In the end, the water didn’t damage the bridge itself. Workers will have to pump in sand and concrete to stabilize the abutment, officials said.

More than 31,400 vehicles use that route every day, and the closure snarled the other bridges over the Ship Canal at the Montlake Cut, and in Fremont and Ballard.

Crews remained concerned late Wednesday that the flood could have undermined a block of concrete that supports another water main nearby, said Joe Mickelson, the water-operations director for SPU.

“City’s water is safe”

As spectacular as the break was, only a fraction of the utility’s 1.3 million water customers were affected.

More than 30 customers along Northeast Boat Street used bottled water from the city for most of the day until water was restored in the evening. In other areas along Eastlake Avenue East and on Capitol Hill, water pressure was weak or nonexistent. Some others complained that their water was discolored.

“The city’s water is safe,” Ryan said.

Still, residents with murky or dirty water were advised to let it settle until it clears before drinking it. Officials also suggested that homeowners could clear their lines by running taps for a few minutes and flushing the toilet a few times.

Despite Wednesday’s rupture, water managers said the city’s water system is closely monitored and among the most reliable in the country. Still, the city spends millions every year replacing lines that have outlived their usefulness.

Blame some of the current situation on the changes in pipe materials over the years.

When a glue pot spilled in a cabinet maker’s shop, sparking the Great Seattle Fire of 1889, an inadequate water supply and lousy water pressure allowed the blaze to roar through 29 city blocks, several wharves and the train terminal. When the city began to rebuild, the foundation was laid for today’s water system.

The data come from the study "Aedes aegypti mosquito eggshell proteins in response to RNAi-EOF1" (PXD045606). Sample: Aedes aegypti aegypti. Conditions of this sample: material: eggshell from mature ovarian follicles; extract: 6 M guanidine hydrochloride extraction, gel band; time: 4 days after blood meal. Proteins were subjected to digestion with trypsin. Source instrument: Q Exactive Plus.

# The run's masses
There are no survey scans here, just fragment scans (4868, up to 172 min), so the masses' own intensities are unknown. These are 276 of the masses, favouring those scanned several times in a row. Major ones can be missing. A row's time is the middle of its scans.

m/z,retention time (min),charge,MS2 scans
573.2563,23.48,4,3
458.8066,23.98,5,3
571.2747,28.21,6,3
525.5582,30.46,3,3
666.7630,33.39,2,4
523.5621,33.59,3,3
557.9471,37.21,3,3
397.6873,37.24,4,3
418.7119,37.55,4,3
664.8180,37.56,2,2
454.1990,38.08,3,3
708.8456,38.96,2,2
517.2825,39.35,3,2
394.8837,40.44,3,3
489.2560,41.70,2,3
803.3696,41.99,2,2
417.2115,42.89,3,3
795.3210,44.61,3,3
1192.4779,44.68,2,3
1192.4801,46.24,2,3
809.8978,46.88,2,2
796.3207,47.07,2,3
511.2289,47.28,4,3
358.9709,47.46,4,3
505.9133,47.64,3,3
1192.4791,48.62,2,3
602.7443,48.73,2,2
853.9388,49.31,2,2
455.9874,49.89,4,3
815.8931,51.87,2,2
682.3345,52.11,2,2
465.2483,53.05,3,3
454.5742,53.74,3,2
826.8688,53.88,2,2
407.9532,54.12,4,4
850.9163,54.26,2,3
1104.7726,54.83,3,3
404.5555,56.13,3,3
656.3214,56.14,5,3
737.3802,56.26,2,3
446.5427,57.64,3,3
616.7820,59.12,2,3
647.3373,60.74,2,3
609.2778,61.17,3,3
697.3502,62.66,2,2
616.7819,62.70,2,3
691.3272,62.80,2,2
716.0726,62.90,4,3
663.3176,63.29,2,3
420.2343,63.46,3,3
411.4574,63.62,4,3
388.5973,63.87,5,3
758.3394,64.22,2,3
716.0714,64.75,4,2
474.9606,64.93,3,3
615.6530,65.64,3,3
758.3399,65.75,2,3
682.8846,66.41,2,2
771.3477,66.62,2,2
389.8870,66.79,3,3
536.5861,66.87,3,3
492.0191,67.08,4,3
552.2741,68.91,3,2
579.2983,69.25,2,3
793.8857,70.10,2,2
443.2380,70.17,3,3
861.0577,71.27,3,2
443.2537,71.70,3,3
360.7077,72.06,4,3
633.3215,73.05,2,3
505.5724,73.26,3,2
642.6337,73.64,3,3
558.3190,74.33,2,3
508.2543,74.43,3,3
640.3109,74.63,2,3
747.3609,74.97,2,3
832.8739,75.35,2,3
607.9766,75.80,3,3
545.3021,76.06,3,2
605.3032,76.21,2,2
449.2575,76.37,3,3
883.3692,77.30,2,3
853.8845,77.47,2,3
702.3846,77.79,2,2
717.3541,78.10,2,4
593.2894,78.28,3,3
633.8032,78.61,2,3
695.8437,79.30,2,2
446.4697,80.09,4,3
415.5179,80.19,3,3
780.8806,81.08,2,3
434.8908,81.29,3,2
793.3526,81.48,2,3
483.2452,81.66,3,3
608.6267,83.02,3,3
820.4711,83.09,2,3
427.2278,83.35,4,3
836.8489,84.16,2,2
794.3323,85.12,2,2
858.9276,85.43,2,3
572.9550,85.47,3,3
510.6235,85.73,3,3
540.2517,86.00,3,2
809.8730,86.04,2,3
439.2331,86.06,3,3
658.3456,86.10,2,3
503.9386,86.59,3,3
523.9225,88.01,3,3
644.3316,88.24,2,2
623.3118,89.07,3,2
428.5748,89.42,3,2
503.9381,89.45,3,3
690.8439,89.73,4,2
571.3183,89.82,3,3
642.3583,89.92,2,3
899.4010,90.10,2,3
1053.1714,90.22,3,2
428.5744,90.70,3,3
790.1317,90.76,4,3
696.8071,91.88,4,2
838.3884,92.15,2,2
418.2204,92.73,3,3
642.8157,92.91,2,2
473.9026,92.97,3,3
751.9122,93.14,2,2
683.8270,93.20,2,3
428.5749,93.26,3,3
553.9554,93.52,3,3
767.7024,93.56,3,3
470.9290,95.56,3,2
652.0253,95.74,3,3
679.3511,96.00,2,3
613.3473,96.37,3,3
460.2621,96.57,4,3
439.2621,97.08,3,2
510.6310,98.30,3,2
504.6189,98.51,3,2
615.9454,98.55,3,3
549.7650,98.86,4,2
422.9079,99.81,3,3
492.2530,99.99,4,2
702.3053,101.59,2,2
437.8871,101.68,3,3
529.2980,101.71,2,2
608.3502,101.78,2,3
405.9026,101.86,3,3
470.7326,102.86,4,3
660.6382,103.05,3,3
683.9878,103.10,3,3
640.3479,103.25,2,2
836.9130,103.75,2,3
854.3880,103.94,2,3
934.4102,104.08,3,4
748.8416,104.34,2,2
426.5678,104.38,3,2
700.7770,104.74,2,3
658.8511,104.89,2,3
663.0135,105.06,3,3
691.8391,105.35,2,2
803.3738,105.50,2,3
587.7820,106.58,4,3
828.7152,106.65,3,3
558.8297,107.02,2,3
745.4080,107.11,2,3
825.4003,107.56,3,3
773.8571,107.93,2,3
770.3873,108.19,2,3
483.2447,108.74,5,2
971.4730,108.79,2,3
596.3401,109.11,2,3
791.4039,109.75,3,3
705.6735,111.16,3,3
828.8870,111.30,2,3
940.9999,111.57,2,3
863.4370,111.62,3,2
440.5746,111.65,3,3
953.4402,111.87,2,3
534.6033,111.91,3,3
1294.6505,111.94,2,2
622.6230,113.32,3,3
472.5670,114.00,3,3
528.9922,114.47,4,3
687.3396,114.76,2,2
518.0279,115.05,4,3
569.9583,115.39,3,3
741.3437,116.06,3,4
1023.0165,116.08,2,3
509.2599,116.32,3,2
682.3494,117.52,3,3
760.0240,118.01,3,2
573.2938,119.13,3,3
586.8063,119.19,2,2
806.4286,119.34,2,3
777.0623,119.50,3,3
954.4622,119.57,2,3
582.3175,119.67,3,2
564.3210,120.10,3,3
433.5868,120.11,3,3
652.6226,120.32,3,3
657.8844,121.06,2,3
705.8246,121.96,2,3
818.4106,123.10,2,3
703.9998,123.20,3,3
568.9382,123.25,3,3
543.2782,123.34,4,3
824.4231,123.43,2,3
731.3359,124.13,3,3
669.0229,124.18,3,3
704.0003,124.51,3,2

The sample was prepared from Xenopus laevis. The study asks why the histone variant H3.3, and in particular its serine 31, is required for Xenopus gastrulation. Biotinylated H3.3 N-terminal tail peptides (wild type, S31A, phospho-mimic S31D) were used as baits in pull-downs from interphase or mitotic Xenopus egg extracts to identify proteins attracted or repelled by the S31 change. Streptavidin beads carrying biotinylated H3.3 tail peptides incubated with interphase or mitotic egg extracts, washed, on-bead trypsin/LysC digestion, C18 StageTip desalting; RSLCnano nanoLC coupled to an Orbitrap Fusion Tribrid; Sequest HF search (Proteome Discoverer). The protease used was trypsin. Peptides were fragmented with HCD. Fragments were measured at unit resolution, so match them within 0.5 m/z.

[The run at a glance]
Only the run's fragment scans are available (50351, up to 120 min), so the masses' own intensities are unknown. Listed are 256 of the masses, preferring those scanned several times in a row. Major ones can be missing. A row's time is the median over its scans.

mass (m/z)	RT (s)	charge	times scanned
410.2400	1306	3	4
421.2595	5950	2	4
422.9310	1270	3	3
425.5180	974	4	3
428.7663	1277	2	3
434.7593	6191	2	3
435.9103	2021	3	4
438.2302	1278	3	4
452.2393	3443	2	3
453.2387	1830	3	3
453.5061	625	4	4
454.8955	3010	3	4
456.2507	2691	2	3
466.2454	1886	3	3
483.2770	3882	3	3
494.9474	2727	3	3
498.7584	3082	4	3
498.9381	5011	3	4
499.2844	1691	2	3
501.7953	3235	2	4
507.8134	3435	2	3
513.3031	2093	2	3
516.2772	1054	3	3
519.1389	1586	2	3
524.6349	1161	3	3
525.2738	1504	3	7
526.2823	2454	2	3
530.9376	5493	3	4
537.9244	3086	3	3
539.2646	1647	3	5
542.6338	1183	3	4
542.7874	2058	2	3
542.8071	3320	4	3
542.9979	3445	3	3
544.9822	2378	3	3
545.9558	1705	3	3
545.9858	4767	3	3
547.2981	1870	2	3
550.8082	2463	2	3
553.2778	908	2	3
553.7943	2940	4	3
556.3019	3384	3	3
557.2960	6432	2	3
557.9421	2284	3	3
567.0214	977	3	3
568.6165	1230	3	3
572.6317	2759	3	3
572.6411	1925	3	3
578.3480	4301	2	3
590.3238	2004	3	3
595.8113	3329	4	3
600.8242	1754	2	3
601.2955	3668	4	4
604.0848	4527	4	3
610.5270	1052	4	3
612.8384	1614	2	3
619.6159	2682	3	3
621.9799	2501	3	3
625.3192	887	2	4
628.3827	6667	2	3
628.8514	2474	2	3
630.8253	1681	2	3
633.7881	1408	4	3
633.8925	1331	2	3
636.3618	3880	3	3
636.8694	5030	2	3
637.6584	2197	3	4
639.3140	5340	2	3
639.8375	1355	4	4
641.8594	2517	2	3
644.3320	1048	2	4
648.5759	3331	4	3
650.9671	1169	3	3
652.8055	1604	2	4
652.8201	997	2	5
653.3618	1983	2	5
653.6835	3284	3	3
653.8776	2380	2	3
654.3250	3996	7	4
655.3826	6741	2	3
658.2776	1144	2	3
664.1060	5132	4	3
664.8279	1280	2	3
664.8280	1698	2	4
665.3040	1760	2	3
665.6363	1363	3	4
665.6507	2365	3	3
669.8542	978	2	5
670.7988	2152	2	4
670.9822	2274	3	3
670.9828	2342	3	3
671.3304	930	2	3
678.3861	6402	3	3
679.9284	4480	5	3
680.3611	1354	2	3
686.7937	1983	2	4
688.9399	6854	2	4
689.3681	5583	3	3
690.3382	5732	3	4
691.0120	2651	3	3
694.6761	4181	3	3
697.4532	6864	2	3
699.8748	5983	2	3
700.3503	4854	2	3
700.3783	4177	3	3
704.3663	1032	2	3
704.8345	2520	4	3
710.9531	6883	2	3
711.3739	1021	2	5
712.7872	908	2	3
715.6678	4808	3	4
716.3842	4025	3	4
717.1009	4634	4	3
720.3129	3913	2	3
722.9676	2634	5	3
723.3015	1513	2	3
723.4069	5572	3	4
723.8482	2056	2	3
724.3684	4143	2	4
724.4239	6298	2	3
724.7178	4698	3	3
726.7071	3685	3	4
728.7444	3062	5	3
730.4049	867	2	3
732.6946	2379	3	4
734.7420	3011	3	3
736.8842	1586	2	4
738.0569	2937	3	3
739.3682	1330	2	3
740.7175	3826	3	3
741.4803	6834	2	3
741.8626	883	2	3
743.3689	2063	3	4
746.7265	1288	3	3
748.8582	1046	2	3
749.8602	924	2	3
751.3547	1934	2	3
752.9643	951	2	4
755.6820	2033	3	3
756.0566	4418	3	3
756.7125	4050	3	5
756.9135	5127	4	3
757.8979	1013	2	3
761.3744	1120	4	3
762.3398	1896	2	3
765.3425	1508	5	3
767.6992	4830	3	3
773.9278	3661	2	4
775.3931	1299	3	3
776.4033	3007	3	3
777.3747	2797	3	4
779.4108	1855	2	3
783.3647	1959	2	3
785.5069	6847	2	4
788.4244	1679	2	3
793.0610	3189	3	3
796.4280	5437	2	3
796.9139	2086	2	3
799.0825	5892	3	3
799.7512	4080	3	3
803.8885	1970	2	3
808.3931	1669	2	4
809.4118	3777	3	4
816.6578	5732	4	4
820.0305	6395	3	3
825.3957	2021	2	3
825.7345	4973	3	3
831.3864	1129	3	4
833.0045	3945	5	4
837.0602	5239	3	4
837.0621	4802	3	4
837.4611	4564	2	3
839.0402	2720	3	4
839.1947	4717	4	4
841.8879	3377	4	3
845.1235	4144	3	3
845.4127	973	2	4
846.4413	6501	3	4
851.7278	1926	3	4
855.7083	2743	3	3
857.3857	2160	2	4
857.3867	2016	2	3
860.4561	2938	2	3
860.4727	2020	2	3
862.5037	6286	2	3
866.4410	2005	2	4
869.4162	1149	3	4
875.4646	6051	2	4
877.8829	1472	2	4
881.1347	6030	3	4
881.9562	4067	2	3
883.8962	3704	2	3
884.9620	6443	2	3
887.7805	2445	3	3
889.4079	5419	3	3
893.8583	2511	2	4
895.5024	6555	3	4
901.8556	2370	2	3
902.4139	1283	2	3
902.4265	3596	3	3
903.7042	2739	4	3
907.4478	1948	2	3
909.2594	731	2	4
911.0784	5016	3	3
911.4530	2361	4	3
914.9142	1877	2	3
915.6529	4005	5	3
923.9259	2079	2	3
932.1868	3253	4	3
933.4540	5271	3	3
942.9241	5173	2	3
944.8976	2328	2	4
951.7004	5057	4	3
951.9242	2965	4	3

Wooden pipes

The earliest pipes were wooden and mostly lasted for decades until the last sections were replaced in the 1980s. Pipes put in the ground in the early 1900s — like the main that broke Wednesday — were made from thick cast iron, and they were expected to last 100 to 150 years.

Metal shortages during and after World War II resulted in thin, galvanized-steel pipes expected to last 50 to 75 years.

Since the 1960s, the city has used a stronger ductile iron, which is less prone to cracking and breaking.

But now the middle-age pipes are wearing out just as the older mains are also reaching the end of their usefulness.

Eugene Mantchev, the manager responsible for the system’s performance, said most of the really troublesome pipes — the lines from the 1940s and ’50s — are gone. Those steel pipes made up just 20 percent of the system but were responsible for 80 percent of the leaks, he said.

But about 147 miles of cast-iron pipe, some of it laid more than 100 years ago, remains online, Ryan said.

Mantchev said the city has a 20-year plan to replace aging pipes, with the leakiest pipes getting the most attention. Repairing a series of small leaks until the pipe can be replaced is more cost-effective than trying to inspect the pipes already in the ground.

Moreover, Ryan added, some of the old pipe can last 150 to 200 years.

Jon Shimada, the utility’s strategic adviser, said pipe inspections using sonar, X-rays and camera technology cost almost as much as replacement.

“It’s effective, just not cost-effective,” he said.

The utility spent $57.5 million on capital improvements to the water system in 2005 and about $83 million last year, Mantchev said. This year, the city plans to replace nearly 2,300 feet of old steel pipe, and lay 12,700 feet of new pipe, on Queen Anne Hill.

Sara Jean Green: 206-515-5654 or